The foregoing application of the balancing test makes it clear that plaintiffs are entitled to discovery of the signed statements of witnesses and those portions of the police reports containing factual data. No harm to the public interest can flow from such discovery. The same reasoning applies to the analysis of physical evidence made by the police department. Indeed, plaintiffs might be entitled to such information even in a criminal case. See F.R.Crim.P. 16. Notwithstanding the foregoing, we shall not require disclosure of the evaluative summary portion of the police investigative reports and will order those portions excised before delivery to plaintiffs.
In a supplemental memorandum, plaintiffs have requested the opportunity to review evaluations bearing on defendant Rizzo's failure to proceed against the police officers responsible. Plaintiffs submit that this material ‘ is not opinion evidence with regard to that issue but constitutes facts on which the allegations are based.’ We perceive no issue in the case to which this request is relevant.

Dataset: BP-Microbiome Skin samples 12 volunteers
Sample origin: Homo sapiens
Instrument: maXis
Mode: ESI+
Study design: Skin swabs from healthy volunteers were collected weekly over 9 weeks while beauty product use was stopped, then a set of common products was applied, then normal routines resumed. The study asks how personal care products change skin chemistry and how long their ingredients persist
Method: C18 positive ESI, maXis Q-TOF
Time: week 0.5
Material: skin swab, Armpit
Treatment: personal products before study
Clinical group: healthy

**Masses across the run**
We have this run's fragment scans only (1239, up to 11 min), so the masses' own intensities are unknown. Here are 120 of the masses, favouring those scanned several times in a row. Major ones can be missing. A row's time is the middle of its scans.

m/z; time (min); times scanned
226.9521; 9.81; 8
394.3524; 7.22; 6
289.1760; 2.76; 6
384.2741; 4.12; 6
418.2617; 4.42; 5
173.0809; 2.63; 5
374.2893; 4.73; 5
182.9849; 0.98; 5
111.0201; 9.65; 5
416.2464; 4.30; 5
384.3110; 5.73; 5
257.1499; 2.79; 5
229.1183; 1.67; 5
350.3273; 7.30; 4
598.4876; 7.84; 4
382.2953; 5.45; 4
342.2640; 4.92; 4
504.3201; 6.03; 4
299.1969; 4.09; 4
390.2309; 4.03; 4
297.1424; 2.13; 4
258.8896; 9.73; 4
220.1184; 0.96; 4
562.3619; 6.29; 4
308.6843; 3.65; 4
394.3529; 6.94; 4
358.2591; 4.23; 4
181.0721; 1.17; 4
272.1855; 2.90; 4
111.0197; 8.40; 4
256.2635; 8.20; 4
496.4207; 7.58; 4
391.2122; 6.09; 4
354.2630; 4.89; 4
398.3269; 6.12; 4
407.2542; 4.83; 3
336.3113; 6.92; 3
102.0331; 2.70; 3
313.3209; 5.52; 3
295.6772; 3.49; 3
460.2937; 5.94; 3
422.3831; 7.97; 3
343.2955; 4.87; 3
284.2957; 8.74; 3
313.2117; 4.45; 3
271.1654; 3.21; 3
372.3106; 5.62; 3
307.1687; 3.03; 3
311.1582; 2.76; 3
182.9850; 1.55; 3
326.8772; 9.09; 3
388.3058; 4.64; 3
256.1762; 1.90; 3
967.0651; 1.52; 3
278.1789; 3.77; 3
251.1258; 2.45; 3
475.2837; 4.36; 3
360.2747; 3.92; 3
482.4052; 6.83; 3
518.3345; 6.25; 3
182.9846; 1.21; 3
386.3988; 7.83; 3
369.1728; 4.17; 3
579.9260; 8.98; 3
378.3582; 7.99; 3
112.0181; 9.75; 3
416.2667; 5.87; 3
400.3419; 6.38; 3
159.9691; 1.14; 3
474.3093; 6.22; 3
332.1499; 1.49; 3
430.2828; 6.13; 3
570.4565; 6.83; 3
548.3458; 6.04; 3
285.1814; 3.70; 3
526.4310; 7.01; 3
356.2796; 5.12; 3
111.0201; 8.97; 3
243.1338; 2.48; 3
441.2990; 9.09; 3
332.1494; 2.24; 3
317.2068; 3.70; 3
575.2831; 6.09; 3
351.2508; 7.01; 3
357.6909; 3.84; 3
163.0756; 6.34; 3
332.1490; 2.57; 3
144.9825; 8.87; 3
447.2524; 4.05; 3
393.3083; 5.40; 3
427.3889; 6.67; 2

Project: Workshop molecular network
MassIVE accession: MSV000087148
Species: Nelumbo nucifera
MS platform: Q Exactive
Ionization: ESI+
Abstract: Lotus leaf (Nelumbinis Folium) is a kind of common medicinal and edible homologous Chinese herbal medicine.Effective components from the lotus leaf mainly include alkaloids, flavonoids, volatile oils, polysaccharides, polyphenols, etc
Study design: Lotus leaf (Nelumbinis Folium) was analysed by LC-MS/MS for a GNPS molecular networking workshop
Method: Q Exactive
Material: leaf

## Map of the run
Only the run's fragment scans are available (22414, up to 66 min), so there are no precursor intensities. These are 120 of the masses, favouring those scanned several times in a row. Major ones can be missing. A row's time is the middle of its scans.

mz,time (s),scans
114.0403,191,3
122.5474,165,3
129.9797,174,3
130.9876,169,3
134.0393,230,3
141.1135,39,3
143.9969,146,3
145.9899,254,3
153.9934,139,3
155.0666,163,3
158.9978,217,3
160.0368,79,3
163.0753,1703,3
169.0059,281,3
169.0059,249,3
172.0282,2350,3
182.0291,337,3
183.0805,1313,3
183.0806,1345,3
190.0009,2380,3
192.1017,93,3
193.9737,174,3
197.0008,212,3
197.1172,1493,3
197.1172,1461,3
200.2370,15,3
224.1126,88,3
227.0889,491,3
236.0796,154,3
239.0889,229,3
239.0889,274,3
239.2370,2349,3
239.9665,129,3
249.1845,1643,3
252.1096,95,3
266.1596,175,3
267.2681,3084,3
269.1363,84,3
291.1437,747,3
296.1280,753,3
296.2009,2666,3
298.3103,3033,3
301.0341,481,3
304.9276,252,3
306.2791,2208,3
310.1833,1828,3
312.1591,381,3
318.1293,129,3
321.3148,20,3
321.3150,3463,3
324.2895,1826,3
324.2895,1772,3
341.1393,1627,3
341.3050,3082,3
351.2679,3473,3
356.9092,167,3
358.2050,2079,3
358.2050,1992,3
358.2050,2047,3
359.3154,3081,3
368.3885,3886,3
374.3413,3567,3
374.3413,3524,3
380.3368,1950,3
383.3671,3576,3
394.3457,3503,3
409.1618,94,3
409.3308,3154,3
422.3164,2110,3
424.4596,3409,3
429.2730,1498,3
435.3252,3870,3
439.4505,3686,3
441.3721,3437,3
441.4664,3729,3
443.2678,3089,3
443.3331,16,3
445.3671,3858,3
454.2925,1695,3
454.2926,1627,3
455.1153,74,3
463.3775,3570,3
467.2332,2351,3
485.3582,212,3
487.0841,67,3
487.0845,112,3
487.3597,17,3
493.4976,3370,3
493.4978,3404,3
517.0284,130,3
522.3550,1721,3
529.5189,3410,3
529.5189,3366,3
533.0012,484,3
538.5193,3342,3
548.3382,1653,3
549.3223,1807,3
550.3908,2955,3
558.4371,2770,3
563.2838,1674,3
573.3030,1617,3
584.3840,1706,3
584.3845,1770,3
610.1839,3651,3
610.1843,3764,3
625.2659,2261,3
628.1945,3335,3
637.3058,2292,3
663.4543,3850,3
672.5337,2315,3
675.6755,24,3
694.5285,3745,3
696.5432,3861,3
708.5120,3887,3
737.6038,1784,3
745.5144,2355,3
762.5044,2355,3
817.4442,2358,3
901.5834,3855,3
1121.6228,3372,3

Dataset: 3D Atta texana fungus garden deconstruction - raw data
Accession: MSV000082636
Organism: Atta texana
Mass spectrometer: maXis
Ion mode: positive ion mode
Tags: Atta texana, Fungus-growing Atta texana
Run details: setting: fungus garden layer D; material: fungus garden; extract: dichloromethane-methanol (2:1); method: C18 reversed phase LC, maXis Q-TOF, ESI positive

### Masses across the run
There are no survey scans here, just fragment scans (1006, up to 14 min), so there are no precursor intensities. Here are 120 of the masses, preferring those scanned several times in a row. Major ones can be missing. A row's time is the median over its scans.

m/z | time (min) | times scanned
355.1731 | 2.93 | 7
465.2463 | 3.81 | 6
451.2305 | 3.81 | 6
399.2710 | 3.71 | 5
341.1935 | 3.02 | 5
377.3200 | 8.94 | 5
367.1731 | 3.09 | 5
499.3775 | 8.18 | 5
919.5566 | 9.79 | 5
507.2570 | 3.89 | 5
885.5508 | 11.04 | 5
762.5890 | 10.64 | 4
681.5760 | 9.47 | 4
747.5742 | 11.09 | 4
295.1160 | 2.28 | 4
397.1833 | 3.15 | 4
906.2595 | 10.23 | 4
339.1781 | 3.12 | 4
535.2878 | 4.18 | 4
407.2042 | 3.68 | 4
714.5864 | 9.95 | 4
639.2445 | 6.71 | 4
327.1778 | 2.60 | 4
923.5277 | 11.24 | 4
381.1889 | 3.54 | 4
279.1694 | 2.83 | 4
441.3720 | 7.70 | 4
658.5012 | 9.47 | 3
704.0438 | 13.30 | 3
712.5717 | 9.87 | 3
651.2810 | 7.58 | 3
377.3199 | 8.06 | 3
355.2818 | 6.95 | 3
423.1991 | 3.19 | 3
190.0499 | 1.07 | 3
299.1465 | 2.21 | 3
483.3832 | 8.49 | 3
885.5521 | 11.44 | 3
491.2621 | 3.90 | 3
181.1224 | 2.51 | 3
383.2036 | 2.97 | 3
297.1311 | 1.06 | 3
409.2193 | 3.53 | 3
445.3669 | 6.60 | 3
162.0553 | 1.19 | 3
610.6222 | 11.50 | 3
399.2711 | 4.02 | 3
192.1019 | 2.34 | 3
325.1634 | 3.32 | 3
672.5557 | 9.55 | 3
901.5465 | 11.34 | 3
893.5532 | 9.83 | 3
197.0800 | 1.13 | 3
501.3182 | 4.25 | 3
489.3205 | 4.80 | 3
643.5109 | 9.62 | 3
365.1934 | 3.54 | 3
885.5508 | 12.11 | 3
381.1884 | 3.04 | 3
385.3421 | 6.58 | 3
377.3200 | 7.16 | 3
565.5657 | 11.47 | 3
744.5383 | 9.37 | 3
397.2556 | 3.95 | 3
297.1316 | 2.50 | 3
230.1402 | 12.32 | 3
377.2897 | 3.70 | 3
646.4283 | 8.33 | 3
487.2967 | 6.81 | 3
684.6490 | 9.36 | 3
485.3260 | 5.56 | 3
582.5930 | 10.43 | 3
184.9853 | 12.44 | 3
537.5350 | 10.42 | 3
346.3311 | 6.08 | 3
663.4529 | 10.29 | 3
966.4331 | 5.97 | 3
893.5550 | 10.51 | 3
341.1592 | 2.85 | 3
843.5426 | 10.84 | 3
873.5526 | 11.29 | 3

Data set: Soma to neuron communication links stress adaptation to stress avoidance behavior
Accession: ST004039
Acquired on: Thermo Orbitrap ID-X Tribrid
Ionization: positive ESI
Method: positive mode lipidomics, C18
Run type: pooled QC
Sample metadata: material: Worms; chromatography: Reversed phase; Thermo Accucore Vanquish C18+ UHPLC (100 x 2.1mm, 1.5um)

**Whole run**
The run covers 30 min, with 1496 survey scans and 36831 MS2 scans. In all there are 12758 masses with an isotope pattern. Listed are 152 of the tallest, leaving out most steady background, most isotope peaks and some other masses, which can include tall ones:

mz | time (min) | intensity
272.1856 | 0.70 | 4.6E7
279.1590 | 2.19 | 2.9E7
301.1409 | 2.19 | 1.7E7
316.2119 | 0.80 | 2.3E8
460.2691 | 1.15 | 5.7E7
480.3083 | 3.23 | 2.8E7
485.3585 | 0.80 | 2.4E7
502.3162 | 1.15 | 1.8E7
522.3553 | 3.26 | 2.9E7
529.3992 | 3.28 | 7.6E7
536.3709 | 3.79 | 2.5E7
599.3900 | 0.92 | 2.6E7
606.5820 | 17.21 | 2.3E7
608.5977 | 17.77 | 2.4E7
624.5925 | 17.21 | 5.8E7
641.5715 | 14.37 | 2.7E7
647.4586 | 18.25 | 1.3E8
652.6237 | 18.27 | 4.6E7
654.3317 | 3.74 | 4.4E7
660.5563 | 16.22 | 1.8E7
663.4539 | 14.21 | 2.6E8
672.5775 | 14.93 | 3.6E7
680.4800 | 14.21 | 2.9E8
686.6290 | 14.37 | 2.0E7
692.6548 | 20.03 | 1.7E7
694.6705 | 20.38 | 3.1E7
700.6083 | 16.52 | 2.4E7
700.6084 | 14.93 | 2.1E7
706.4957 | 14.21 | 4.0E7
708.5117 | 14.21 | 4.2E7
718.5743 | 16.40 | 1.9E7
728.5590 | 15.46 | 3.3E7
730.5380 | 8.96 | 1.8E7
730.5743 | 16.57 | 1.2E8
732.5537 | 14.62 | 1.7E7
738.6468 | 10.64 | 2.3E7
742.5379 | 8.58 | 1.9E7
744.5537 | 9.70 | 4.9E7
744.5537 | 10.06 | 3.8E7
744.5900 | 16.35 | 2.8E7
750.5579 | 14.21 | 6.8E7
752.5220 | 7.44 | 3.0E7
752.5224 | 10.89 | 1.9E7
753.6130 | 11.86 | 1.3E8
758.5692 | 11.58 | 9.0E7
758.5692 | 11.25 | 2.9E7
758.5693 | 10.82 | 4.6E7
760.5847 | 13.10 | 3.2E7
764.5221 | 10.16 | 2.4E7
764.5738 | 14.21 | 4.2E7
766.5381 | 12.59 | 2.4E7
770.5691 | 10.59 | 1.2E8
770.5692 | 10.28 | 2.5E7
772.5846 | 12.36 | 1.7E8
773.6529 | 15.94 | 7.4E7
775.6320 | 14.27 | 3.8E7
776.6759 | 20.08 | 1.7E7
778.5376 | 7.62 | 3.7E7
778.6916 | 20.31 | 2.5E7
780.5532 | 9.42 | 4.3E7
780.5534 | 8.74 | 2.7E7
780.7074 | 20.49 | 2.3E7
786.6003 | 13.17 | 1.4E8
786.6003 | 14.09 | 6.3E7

In support of these conclusions, we note that in Bradley v. City of Philadelphia, Civ. No. 69-1096 (E.D.Pa.) (unreported), Judge VanArtsdalen permitted inspection of police investigative reports by civil rights plaintiffs. Moreover, in Philadelphia Resistance v. Mitchell, 58 F.R.D. 139 (E.D.Pa.1972), Judge VanArtsdalen held plaintiffs in a civil rights action entitled to certain FBI investigatory information which he found would not jeopardize the government's ongoing criminal investigation. See also Bradley v. City of Philadelphia, supra ; Environmental Protection Agency v. Mink, 410 U.S. 73, 93 S.Ct. 827, 35 L.Ed.2d 119 (1973), which notes that the ‘ flexible, common sense approach that has long governed private parties' discovery’ of government memoranda in litigation with government agencies ‘ extended and continues to extend to the discovery of purely factual material appearing in those documents in a form that is severable without compromising the private remainder of the documents.’